The same year that Pope John XXIII surprised the Catholic world with his call for an ecumenical council, Cozzens began his formal study of theology. As a seminarian he felt the shaking of the priesthood's foundations. The very face of the priesthood was evolving even as he arrived at his first parish assignment. A generation later, the face of the priesthood continues to reveal new contours, fascinating features, and sadly, some tragic blemishes.
In The Changing Face of the Priesthood, Cozzens takes a long, honest look at the present state of the priesthood. He provides this examination not merely from an empirical, scientific perspective but also from a personal, pastoral perspective. Drawing on clinical data, church documents, and his nearly forty years of pastoral experience, Cozzens gives shape and form to the changing face of the priesthood. Through his reflections he leads readers to both concern and hope for the priesthood of the twenty-first century.
Chapters are Discovering an Identity," *Guarding One's Integrity, - *Loving as a Celibate, - *Facing the Unconscious, - *Becoming a Man, - *Tending the Word, - *Considering Orientation, - *Betraying Our Young, - and *The Changing Face of the Priesthood. -
Donald Cozzens, PhD, a priest and writer, is author of two award-winning titles, Sacred Silence and The Changing Face of the Priesthood, and editor of The Spirituality of the Diocesan Priest, all published by Liturgical Press. He is writer in residence at John Carroll University where he teaches in the religious studies department."
As an introduction to the world of Hebrew thought, Our Father Abraham is biblical, historical, and cultural in nature. At the same time, the writing is personal and passionate, reflecting Marvin Wilson's own spiritual pilgrimage and his extensive dialogue with Jews. The book (1) develops a historical perspective on the Jewish origins of the church, (2) sets forth the importance and nature of Hebrew thought, (3) discusses how the church can become more attuned to the Hebraic mind-set of Scripture, and (4) offers practical suggestions for interaction between Jews and Christians.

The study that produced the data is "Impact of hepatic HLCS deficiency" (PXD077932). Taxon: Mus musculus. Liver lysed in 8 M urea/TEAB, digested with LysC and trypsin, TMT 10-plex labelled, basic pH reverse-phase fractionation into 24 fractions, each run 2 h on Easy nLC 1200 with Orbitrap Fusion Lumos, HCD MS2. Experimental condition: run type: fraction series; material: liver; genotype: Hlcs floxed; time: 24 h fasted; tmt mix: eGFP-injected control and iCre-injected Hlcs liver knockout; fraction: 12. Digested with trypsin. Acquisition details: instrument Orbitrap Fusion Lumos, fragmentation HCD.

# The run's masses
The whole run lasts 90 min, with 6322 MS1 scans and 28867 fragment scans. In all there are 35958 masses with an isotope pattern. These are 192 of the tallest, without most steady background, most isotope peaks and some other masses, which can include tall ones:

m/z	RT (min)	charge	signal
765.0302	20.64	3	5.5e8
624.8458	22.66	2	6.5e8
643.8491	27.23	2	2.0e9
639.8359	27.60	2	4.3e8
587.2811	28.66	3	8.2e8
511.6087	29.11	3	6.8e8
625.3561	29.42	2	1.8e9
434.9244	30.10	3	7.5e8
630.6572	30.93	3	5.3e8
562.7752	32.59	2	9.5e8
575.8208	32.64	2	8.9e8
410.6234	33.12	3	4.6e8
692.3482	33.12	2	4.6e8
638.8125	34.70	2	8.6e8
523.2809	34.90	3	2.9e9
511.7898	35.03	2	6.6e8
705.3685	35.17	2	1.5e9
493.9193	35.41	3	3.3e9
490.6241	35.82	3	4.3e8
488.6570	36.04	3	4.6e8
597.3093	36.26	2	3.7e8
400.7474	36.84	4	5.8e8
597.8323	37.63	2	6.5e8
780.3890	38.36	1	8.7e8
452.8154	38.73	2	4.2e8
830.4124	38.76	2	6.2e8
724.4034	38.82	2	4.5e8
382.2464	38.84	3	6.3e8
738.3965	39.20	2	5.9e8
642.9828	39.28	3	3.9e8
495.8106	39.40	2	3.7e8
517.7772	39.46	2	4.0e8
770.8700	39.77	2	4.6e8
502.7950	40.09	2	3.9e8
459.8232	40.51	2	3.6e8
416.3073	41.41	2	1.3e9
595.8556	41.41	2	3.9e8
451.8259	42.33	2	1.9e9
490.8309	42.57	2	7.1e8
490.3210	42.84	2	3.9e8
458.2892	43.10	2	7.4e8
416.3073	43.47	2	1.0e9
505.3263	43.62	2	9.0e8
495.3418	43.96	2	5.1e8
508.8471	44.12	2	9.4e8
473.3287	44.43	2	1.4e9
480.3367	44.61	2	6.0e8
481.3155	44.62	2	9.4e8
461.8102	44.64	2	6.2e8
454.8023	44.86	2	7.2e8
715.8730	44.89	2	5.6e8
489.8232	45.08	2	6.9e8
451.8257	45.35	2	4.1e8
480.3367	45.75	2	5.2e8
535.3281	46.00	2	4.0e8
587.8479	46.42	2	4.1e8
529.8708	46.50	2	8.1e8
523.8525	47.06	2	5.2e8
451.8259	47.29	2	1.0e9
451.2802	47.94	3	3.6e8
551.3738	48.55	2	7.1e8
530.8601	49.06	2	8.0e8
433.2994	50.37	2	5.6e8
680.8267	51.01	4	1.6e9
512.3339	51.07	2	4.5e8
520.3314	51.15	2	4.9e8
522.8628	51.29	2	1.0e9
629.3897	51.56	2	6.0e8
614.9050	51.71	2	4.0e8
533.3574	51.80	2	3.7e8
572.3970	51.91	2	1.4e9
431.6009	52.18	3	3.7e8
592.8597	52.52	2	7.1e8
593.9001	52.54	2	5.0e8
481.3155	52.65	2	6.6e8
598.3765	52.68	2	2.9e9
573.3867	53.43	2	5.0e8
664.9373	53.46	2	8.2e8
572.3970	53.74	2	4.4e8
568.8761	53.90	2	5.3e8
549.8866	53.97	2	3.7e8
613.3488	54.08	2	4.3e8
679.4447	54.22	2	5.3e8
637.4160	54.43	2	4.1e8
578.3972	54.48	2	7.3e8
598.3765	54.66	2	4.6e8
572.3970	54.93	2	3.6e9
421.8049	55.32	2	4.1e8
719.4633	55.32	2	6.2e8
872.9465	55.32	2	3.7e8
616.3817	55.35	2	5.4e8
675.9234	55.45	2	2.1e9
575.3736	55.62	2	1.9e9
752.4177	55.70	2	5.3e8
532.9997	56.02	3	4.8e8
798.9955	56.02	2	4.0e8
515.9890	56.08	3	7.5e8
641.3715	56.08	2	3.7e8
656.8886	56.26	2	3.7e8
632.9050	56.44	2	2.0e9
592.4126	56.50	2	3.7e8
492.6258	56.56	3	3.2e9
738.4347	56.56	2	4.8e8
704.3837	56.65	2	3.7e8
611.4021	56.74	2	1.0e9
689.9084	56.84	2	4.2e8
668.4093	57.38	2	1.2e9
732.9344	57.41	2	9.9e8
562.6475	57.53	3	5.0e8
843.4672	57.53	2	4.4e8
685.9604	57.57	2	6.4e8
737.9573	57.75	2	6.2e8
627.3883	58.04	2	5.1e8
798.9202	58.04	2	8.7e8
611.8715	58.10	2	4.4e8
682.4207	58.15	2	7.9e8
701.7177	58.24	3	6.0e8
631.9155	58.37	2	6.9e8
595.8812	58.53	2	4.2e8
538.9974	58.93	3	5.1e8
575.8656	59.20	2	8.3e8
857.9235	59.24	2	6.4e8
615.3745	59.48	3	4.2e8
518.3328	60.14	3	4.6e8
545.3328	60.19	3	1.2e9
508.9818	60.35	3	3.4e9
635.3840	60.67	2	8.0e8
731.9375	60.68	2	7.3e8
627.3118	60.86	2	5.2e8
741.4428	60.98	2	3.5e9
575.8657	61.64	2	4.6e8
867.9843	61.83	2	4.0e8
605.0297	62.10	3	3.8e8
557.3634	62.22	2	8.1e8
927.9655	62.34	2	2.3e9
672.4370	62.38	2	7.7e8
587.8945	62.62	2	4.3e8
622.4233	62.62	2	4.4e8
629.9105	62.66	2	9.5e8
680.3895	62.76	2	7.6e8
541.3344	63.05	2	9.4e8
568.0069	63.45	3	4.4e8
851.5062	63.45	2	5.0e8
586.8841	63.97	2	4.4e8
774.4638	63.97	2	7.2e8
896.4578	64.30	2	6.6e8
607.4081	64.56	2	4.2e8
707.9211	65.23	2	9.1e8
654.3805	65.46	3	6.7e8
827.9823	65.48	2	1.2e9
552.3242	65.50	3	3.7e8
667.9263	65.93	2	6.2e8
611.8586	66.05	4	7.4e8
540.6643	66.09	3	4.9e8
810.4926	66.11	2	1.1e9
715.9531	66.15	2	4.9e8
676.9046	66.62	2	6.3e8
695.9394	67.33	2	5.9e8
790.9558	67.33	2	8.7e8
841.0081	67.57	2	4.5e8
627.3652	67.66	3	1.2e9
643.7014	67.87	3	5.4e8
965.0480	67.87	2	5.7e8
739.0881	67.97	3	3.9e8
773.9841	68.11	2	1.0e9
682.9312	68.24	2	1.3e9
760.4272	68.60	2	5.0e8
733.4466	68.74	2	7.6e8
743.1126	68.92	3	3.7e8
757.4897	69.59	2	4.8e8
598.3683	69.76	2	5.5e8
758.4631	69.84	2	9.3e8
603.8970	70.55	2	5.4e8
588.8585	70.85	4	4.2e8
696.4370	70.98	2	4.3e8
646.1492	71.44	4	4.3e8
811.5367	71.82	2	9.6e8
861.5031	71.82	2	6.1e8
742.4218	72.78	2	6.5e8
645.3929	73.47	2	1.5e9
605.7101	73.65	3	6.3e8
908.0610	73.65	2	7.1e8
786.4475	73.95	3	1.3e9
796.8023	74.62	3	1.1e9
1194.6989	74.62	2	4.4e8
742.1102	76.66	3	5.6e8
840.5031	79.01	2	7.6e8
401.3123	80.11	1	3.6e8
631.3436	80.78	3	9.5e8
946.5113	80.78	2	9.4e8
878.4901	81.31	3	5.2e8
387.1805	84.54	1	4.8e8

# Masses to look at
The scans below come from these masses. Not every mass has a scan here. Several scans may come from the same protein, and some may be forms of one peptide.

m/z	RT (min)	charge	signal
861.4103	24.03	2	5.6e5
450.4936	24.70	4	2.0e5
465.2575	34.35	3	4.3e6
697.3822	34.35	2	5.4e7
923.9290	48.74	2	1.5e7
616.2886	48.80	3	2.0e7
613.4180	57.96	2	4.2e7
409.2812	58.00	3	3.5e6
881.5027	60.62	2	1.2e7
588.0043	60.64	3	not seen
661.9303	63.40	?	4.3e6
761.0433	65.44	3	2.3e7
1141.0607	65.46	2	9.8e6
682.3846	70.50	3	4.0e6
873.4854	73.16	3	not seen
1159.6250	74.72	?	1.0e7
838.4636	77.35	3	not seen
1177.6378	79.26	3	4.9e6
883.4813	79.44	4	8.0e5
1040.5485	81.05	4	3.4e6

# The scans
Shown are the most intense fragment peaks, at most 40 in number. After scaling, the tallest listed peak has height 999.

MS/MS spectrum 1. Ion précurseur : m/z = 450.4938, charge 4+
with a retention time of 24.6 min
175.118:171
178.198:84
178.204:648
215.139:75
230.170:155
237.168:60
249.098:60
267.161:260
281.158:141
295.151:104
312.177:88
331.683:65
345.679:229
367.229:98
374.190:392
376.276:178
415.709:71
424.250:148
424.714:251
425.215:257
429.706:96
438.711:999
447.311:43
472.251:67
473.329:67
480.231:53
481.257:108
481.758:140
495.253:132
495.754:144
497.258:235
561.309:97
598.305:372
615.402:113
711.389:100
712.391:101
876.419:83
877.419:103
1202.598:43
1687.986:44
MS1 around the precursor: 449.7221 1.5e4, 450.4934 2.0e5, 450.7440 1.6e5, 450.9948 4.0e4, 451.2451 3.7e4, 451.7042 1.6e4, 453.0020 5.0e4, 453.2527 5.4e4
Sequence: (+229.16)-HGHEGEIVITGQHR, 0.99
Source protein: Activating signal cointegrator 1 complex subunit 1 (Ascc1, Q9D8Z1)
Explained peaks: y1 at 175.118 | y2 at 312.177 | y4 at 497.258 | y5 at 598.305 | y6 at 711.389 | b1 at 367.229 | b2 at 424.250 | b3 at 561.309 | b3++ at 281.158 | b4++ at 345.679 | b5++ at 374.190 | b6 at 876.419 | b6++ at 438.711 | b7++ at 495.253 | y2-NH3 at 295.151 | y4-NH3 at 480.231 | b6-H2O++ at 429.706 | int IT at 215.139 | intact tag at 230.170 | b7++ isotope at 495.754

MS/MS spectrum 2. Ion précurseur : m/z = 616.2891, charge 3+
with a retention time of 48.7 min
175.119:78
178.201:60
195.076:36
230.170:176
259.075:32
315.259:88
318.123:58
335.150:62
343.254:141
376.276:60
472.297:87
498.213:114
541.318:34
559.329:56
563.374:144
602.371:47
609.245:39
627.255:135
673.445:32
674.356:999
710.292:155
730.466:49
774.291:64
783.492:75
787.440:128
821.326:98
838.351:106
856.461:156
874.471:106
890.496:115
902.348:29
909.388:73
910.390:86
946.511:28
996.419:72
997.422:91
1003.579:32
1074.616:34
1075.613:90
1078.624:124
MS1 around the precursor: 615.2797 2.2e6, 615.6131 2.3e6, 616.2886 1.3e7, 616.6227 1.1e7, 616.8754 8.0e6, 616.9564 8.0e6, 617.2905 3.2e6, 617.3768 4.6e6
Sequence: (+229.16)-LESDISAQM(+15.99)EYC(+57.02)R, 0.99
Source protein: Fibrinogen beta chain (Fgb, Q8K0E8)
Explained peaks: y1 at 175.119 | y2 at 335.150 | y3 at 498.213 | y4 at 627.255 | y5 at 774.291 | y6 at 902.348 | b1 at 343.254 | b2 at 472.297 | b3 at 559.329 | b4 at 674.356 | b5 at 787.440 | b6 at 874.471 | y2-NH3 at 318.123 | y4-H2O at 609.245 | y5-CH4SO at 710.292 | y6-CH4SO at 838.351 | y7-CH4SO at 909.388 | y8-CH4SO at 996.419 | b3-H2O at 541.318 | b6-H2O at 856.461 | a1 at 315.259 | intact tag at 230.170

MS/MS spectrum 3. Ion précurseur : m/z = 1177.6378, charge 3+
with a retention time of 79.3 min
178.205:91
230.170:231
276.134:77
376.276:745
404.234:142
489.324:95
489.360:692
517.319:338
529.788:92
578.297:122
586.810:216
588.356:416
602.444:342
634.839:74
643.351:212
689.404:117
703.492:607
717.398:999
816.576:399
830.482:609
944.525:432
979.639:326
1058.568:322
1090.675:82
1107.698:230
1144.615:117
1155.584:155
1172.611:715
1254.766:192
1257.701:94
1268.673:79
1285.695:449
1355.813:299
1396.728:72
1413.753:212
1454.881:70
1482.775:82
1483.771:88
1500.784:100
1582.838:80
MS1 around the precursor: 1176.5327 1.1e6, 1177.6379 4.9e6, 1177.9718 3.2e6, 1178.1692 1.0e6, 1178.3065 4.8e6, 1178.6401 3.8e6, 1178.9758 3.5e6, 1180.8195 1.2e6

The study questions at the end of each chapter enhance the book's usefulness as a text and also make it suitable for Bible-study and discussion groups. All Christians--and Jews too--will profit from Wilson's sensible treatments of biblical texts, his thorough understanding of both the Christian and the Jewish faith, and his honest historical analysis of the general failure of the Christian church to acknowledge and understand its relation to Judaism.
But the teaching that Fr. Dubay synthesized is not collected from Teresa and John for contemplatives alone. It is meant for every Christian and is based on the Gospel imperative of personal prayer and the call to holiness. All the major elements of these great teachers are ordered, commented on and put in the context of their scriptural foundations. Here is an outstanding book on prayer and the spiritual life written by one of the best spiritual directors and retreat masters of our time, and based on the writings of the Church's two greatest mystical doctors.
An original and highly stimulated study, this book will appeal to all those who are dissatisfied with the conventional categories into which writers and literary movements are usually placed.